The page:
Dental Care for Dogs

Dental Care for Dogs

Doggie Dental Health month is here and boy, do we have tips for you. Let's learn to protect our dog's teeth with just a few simple steps to follow!

Febuary is Doggie Dental Health month, and with a cause so close to our hearts, we are doing all we can to advocate for our canine companions.  
Veterinary experts, including the Royal Veterinary College at the University of London, agree that at least 75% of dogs suffer from periodontal disease. It’s the single most common ailment afflicting pet dogs. That’s a staggering figure, considering that we owners can do so much to prevent gum disease or at least delay its onset and minimise its severity.  

We can add so much to our dogs’ quality of life by caring for their teeth, even if they don’t see it that way while we’re brushing them! It might sound silly to brush a dog’s teeth, but knowing how to brush a dog’s teeth is important. It’s one of a few steps we can take to keep their teeth and gums healthy. 

How to Brush a Dog’s Teeth 

For starters, do not use a toothbrush or toothpaste made for people. Dogs have different needs, and toothpaste containing xylitol can be deadly for them. And dogs tend to prefer meat-flavoured toothpaste.  

As soon as you get your dog, you should start gently handling their mouth – but it is never too late to start. Gently pull their lips up, and quickly offer a treat. Once they are used to this, try letting them lick something yummy off your finger and gradually get them used to you rubbing a finger on their teeth.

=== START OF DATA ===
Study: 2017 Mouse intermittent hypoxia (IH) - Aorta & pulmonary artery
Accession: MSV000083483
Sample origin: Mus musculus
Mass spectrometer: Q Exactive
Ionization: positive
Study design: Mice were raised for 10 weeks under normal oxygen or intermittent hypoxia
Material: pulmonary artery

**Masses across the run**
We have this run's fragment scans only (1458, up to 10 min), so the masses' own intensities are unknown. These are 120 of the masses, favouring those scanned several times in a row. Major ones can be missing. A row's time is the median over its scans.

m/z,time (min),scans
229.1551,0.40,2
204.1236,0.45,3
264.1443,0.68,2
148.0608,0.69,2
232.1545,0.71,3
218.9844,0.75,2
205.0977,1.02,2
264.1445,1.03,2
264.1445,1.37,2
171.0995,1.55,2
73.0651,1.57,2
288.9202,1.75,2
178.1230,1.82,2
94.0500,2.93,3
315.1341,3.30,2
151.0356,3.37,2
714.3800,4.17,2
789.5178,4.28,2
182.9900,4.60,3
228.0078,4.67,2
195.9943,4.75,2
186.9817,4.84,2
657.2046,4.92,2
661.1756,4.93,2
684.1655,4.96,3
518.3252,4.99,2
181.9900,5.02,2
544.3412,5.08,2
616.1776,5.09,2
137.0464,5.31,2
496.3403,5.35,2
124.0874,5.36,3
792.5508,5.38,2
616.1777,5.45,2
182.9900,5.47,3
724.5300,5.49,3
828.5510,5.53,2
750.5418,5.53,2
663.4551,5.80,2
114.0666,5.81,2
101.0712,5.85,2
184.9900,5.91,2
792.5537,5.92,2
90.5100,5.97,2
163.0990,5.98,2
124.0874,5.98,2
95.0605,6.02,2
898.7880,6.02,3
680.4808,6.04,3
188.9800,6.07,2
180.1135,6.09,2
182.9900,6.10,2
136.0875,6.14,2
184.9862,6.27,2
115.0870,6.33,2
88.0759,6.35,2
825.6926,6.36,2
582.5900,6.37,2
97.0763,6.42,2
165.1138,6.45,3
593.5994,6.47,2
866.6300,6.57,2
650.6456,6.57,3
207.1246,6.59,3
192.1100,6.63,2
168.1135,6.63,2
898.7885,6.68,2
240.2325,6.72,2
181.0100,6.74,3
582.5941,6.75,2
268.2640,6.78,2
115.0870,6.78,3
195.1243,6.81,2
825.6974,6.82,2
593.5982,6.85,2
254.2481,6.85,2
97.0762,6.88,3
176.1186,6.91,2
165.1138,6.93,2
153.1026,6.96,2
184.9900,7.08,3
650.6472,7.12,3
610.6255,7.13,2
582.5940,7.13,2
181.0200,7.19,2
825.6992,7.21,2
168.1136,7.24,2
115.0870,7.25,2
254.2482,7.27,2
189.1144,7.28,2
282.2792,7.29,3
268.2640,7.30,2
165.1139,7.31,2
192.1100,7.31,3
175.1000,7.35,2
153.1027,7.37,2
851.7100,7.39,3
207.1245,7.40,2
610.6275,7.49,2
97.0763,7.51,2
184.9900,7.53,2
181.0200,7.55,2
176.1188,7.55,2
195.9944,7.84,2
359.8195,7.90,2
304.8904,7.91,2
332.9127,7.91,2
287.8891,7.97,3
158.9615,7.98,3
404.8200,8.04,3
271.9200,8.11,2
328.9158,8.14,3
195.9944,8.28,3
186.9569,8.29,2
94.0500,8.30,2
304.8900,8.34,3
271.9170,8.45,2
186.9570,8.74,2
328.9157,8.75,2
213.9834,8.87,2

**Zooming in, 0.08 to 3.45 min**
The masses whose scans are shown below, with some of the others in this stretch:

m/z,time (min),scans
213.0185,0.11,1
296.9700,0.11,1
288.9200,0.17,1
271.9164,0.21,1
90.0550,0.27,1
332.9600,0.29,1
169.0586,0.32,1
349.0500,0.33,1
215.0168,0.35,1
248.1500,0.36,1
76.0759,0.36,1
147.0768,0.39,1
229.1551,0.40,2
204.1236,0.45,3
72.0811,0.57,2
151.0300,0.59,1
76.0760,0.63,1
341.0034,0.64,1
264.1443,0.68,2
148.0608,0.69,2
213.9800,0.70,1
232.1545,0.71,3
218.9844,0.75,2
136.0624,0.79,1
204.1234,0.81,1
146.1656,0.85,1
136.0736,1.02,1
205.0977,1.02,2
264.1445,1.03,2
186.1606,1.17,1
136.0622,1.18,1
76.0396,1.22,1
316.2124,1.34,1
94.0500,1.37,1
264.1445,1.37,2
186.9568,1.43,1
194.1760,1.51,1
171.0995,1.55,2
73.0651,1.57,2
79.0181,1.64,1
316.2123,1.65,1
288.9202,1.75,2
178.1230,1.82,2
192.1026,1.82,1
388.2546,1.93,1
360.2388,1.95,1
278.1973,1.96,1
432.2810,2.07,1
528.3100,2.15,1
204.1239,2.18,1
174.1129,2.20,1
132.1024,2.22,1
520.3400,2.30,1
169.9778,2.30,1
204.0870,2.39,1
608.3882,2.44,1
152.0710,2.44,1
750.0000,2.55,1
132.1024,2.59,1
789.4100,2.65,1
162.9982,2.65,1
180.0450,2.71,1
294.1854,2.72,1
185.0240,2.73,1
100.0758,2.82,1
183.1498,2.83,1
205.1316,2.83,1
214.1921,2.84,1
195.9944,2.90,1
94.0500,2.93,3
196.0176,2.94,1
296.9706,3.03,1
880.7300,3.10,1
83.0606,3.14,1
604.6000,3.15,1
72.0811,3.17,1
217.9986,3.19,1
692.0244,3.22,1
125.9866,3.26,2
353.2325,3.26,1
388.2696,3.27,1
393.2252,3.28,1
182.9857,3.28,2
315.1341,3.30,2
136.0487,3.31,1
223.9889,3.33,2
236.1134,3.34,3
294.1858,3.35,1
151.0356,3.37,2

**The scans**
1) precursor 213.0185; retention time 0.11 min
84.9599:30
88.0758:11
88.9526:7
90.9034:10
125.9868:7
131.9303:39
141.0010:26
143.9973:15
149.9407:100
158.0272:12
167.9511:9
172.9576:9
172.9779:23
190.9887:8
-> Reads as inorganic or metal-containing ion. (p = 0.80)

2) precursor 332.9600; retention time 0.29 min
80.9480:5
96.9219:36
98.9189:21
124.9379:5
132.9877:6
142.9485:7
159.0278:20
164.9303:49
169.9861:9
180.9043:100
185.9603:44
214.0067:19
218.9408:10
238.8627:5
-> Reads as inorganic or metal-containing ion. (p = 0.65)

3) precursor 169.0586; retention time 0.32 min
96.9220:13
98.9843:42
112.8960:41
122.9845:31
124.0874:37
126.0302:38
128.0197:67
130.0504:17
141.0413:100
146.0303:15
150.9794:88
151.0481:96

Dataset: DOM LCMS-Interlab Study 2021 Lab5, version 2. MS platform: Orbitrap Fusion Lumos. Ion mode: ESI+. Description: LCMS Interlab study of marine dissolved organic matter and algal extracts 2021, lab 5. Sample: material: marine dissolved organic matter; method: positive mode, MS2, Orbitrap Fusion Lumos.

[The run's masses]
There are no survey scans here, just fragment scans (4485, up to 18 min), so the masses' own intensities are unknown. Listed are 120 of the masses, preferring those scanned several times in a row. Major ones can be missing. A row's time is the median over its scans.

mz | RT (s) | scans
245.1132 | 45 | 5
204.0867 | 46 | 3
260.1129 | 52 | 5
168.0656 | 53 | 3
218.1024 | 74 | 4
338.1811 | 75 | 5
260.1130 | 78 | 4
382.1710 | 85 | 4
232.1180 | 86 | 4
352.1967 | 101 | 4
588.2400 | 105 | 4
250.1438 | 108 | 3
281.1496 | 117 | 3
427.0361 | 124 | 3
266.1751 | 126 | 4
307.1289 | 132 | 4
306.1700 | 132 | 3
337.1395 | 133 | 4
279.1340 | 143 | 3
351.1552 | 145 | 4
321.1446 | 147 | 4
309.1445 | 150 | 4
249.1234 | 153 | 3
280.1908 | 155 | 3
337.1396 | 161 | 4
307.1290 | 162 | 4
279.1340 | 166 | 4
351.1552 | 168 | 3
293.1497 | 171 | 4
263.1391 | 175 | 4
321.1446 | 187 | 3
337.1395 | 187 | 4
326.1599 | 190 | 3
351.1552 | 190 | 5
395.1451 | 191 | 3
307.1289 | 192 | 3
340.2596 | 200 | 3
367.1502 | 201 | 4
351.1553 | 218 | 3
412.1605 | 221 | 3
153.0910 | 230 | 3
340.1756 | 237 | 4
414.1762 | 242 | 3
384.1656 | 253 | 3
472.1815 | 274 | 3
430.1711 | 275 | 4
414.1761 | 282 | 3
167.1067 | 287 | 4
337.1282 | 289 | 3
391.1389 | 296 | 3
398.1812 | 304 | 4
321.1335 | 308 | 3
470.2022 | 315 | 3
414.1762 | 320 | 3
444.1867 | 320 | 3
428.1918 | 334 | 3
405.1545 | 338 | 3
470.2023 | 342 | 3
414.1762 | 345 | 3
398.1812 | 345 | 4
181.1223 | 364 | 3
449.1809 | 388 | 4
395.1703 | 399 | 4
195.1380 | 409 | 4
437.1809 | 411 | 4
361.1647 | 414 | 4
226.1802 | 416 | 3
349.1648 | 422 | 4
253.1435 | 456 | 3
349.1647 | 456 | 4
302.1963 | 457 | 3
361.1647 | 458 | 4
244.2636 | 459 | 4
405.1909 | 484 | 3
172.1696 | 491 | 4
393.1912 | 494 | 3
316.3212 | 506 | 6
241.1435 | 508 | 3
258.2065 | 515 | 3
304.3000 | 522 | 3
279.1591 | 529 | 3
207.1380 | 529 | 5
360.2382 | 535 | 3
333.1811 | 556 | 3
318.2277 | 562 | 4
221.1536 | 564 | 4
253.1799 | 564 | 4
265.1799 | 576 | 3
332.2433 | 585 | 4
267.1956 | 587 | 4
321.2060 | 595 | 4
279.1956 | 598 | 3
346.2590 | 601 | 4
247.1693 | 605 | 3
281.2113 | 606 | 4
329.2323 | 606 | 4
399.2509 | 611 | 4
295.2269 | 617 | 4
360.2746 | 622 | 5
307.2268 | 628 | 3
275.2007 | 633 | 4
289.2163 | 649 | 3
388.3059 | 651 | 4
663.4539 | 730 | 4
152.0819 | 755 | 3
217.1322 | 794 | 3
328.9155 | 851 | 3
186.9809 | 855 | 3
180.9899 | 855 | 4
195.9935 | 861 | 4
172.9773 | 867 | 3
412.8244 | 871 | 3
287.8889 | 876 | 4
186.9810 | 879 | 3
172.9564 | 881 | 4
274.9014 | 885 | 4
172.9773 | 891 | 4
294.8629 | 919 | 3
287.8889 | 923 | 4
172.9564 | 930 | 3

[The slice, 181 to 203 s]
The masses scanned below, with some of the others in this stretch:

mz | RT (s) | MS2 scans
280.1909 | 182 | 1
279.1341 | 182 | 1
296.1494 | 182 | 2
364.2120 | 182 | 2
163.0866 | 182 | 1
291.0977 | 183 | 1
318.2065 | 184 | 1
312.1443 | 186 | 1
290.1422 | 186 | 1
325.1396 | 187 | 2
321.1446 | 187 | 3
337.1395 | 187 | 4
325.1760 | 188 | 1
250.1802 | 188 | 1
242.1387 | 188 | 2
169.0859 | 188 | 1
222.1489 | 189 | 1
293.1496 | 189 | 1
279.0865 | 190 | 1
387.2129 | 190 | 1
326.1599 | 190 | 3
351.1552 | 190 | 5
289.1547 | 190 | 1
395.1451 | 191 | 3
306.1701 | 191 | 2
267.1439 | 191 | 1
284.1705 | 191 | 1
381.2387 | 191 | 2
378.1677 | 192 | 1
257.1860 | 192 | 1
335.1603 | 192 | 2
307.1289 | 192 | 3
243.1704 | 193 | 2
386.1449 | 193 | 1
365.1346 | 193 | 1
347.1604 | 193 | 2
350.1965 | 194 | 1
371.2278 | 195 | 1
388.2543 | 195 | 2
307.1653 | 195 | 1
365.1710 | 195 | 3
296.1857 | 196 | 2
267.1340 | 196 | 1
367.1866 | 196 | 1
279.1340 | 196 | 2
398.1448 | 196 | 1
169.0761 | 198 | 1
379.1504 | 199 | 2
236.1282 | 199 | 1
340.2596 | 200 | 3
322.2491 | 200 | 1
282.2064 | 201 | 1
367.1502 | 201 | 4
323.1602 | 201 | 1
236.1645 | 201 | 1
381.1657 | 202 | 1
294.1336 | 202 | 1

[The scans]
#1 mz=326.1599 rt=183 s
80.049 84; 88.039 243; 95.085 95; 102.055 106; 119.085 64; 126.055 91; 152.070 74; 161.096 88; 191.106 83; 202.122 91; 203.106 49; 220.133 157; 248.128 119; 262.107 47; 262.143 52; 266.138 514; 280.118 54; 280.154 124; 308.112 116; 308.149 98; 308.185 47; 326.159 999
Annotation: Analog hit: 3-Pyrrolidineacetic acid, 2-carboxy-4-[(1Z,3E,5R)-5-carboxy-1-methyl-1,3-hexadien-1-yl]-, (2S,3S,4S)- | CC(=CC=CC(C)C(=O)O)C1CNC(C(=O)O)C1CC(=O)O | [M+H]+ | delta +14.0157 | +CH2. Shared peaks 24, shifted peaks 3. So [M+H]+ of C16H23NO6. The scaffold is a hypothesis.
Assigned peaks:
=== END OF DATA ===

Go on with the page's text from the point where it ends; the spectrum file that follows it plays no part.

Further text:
Once they are calm and comfortable with this, you can introduce a dog toothbrush. Start slowly with very short sessions to get your dog used to the toothbrush. Just let them lick the toothpaste off of it at first so they learn this is something pleasant. Work up to actually brushing their teeth very gradually. Never force it. This process can take several weeks, and any progress you can make will help your dog. 

Treats and Tips for a Healthy Mouth 

While brushing is key to healthy teeth and gums, there are some other ways to keep your dog’s teeth clean that they’ll probably like better. Dry dog food is better for their dental health than wet food, so making it their primary feed will help prevent problems. 

Dental sticks such as Go Native Dental Super Sticks or our Leader Oral Pro Dental Sticks are formulated to control plaque and tartar build up, keeping your dog’s mouth cleaner and healthier. You can use them as a reward after a daily session of tooth brushing. A few dog toys on the market even help clean teeth with their texture. Nobby makes a cute rugby ball chew, and Trixie’s Denta Fun Ball has a mint flavour to help your dog’s breath. 

When you bring your dog for their annual vaccines, ask your vet to do a complete check up including a dental check. Most dogs will need a professional cleaning occasionally, and your vet can let you know when and if your dog reaches that point. Dental care for dogs is crucial. In the early stages, periodontal disease causes discomfort that grows into real pain. Left untreated, it allows bacteria into the bloodstream. From there, it can damage the heart, liver and kidneys. Thankfully, a little consistent effort from owners can protect our dogs from that. 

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